Monday, 11 January 2021 20:11

Meaningful Changes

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Author in Grade 9 Yearbook photo Author in Grade 9 Yearbook photo

Photo Credit:  The Author in her Grade 9 Yearbook Photo.... YIKES!

 

Ahhh January!  The month where everyone decides that they need to change their lives and begin fresh.  Diets, Check!  Exercise routine, Check!  Starting a new hobby, Check!  They say that the average resolution lasts 12 days before it is either totally abandoned or modified, and if you are modifying it, it is usually because there has been an element of “failure” involved.  Why do we make these huge, life altering changes because of a day on the calendar?  January 11th is just as effective day to begin a change as January 1st, or even March 23rd for that matter!  An arbitrary day is not what will make you stick to a change, even if it was the inspiration to make the change.

Sometimes when we want to make a change, there is a reason for it.  We feel inadequate for the situations we are facing, or we see a negative quality in our lives and we want to make it into a positive.  Change is good, change is healthy, and change can be necessary, but you have to work to keep a change going.  Often, we believe that the good intentions are enough to carry us through, and then when we aren’t putting forth the proper effort, and we fail.  We then see it as another shortcoming and that the failure is due to our lack of value or worth. 

When I write these blog posts, I am generally writing them to the youth that I have met at camp.  I am aiming, for the most part, at the teens who have inspired me with their great attitudes and their desire to change the world.  These kids are full of hope, and energy, and a vision for the world they want to live in, and energy (… LOL), and it brings me back to my own time in high school.  I was a bright, happy, and friendly kid, who saw more to her life than what there was at the time.  Growing up in a small Saskatchewan town, sometimes you dream of the bright lights and 24-hour convenience stores of the big city and you want to get there as soon as you can! I was a kid with some big dreams.  None of those dreams are the same dreams that I have today.  My plans evolved and changed as I did, and yet none of that change revolved around a calendar date.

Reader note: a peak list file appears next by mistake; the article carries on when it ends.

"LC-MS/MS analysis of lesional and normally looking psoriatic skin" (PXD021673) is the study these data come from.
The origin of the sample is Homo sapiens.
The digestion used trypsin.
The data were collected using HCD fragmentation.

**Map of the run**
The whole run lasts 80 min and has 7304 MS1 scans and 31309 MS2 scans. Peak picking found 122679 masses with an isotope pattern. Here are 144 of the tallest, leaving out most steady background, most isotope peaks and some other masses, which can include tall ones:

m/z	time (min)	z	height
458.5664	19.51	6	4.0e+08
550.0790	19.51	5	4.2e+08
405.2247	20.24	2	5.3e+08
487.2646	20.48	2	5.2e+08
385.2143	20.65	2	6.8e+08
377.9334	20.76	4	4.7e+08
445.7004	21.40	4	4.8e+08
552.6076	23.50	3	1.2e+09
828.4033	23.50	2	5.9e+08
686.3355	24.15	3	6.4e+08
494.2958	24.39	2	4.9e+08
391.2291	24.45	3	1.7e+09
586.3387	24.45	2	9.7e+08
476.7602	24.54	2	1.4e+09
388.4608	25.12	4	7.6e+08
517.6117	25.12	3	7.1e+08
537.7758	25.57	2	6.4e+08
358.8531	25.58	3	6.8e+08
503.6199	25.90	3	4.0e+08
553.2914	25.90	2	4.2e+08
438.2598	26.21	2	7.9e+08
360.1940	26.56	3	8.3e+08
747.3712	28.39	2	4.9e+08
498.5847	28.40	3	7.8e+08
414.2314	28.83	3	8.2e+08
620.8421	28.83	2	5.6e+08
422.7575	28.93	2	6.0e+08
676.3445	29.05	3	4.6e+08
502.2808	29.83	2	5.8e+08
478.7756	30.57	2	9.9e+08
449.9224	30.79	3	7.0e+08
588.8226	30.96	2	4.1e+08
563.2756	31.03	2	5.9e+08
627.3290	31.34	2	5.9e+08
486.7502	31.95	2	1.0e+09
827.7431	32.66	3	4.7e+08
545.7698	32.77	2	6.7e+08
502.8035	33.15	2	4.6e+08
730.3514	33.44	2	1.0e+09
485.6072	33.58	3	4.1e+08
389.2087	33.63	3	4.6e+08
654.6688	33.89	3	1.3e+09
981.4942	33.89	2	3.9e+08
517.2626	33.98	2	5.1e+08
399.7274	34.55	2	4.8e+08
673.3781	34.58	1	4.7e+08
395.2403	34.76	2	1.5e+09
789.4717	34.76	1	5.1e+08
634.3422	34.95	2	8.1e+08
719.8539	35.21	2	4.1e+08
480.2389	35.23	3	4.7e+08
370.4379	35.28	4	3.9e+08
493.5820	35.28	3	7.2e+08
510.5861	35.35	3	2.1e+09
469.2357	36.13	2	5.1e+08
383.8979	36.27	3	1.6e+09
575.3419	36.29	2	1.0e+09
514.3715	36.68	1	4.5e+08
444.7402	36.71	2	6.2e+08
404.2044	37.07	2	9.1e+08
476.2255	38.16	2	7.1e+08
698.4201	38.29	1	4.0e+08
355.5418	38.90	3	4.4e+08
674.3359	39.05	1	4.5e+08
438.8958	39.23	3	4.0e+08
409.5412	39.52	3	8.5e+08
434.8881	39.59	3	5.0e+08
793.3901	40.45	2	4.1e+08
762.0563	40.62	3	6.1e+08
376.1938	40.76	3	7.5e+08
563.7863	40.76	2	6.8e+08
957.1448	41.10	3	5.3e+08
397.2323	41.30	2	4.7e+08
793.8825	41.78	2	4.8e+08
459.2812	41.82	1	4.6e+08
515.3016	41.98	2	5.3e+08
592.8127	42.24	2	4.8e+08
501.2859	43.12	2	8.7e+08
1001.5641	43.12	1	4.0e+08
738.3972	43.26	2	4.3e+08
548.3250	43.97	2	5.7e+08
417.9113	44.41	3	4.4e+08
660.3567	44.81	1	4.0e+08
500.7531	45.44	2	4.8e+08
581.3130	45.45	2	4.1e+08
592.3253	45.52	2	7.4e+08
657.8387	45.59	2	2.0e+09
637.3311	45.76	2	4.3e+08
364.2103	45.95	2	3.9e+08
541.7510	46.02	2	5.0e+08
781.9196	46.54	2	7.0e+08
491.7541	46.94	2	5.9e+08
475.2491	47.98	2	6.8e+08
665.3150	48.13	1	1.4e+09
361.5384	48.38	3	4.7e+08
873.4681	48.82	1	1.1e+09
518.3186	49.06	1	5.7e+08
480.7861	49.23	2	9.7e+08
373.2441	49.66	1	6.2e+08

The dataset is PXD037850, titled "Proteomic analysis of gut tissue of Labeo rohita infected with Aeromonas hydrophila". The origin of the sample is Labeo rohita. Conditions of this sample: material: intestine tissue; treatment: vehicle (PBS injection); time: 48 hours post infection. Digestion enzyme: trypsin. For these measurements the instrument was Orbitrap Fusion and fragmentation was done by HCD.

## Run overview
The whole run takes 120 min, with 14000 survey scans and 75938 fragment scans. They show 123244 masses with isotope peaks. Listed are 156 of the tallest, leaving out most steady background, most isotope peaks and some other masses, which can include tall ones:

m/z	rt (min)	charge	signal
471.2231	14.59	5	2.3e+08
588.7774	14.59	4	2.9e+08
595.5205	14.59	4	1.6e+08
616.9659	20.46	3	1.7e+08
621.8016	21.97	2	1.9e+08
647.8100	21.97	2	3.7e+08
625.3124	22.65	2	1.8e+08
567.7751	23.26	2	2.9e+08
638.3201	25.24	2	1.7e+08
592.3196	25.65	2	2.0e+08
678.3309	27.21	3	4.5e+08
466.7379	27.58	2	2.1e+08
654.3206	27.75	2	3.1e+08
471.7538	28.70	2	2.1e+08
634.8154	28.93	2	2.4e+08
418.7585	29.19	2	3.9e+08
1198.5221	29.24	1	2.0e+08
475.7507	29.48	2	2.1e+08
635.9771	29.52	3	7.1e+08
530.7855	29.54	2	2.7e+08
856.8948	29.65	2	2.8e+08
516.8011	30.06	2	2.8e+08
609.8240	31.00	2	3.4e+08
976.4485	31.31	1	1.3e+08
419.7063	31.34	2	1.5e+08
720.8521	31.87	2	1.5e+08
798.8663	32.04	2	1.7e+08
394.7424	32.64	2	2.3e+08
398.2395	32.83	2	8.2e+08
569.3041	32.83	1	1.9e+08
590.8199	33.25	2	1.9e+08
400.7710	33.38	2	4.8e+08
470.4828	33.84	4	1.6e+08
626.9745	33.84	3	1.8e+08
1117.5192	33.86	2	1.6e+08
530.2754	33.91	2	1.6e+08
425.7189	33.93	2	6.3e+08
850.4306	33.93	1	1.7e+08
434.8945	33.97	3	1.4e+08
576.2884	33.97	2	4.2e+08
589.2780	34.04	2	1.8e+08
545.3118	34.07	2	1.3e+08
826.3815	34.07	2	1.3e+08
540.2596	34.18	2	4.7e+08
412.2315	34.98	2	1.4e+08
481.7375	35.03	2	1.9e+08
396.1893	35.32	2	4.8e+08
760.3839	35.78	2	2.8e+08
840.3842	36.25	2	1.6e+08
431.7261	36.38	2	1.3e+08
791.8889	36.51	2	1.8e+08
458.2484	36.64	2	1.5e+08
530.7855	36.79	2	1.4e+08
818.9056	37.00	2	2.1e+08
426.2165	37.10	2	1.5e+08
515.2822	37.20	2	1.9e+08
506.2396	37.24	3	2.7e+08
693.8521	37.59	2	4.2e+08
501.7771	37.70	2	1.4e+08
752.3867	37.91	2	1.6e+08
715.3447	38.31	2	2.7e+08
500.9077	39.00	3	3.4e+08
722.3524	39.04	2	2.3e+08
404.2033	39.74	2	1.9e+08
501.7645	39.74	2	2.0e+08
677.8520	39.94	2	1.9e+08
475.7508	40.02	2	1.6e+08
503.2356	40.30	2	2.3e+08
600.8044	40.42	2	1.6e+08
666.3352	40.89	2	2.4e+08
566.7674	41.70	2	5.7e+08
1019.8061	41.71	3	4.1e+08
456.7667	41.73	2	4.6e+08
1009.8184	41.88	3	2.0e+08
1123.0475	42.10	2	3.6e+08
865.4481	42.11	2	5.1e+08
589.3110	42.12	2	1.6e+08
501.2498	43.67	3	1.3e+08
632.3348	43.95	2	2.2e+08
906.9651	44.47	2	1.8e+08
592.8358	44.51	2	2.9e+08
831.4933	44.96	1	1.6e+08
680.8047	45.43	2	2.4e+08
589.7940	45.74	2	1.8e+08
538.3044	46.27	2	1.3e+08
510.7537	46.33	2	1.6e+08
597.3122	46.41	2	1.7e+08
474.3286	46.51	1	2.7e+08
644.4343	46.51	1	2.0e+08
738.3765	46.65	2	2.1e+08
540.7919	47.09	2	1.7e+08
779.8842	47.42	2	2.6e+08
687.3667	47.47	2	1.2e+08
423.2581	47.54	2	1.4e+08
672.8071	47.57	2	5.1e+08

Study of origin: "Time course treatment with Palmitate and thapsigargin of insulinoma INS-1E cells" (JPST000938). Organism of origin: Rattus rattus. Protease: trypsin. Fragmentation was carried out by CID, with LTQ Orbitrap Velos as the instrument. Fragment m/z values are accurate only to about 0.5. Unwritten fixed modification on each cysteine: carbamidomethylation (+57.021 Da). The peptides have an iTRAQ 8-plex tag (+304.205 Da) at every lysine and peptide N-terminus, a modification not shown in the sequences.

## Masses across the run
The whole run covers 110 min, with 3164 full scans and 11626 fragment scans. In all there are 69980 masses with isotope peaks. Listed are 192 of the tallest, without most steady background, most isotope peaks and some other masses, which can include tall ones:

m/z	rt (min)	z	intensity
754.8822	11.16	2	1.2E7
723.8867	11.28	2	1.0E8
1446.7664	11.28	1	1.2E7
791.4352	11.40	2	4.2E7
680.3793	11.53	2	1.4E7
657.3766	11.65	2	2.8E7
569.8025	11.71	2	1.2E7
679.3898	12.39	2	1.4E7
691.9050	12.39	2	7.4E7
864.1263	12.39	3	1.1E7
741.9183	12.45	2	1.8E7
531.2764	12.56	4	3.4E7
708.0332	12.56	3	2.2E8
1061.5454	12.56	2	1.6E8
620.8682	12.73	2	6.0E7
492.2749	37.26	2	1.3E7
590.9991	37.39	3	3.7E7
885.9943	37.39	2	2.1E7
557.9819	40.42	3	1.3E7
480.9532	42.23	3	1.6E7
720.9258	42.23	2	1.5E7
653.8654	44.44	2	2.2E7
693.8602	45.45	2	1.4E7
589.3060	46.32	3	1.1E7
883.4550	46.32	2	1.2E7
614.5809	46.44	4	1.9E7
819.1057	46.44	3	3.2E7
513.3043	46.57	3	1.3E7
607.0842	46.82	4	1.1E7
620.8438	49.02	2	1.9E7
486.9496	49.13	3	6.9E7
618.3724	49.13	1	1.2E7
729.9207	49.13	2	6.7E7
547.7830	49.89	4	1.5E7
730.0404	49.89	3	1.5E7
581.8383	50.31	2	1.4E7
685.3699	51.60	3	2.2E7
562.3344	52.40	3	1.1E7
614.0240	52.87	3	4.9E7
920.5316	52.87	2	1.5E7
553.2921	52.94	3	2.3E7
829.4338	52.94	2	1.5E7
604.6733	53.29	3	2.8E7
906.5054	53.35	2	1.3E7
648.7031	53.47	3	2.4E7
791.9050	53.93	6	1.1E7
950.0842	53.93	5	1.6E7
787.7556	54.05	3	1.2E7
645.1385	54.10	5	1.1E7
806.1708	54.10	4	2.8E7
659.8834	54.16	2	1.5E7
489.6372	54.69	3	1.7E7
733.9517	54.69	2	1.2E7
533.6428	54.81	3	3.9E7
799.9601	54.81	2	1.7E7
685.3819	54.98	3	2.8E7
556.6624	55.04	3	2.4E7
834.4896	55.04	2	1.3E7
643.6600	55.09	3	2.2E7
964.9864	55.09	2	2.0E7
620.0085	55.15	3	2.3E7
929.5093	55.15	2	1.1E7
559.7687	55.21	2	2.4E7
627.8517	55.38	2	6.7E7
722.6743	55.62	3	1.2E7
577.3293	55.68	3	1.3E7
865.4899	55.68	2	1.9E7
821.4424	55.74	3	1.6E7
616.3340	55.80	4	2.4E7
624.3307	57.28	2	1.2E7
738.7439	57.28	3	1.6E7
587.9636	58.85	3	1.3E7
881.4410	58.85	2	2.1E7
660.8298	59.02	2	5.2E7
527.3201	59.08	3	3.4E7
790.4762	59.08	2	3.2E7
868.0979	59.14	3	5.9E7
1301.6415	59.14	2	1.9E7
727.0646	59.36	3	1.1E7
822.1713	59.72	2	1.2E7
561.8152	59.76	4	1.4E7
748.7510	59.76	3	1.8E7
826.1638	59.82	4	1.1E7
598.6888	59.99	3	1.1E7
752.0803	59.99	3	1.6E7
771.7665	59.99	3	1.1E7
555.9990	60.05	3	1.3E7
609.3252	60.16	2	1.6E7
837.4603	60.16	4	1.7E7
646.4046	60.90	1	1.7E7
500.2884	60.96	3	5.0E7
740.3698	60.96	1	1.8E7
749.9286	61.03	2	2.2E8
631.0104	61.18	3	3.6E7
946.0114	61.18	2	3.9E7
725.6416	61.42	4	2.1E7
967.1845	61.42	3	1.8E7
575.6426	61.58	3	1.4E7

I remember back in high school I wanted to be a doctor.  I loved the idea of medicine. Curing people, fixing them, helping them.  I never had the marks, or the dedication to devote the minimum 10 years of school to do it, but it was a pipe dream.  Then there was the rock star dream.  I wanted to sing and be in a band.  One problem: I could neither sing nor play an instrument.  The list goes on… I had all these ideas, and changes that I wanted to make happen, and because I didn’t do the work to learn or move forward with the plans to make these dreams into reality, I occasionally would feel like I was failing. 

If you asked the people who know me today and who knew me then, they would say that I am not the same person I was 20 years ago.  That’s because I made true meaningful changes that were more than resolutions.  I believed in finding the things that really meant something to me were the most important in life.  I didn’t become a doctor or a nurse, but I still help people and make them feel as good as possible with the work I do for people with mental first aid and the mentorship opportunities that I volunteer for. I am not a rock star living the bright lights and fame game, but I do think that I am indeed “all that” every once in a while, as I do karaoke with friends, or sing along in my car to the radio, because singing makes me happy.  The idea of getting out and making my world a better place was not a once-a-year idea that was based on the flip of a calendar page, but something that I had to do day in and day out to keep the momentum going.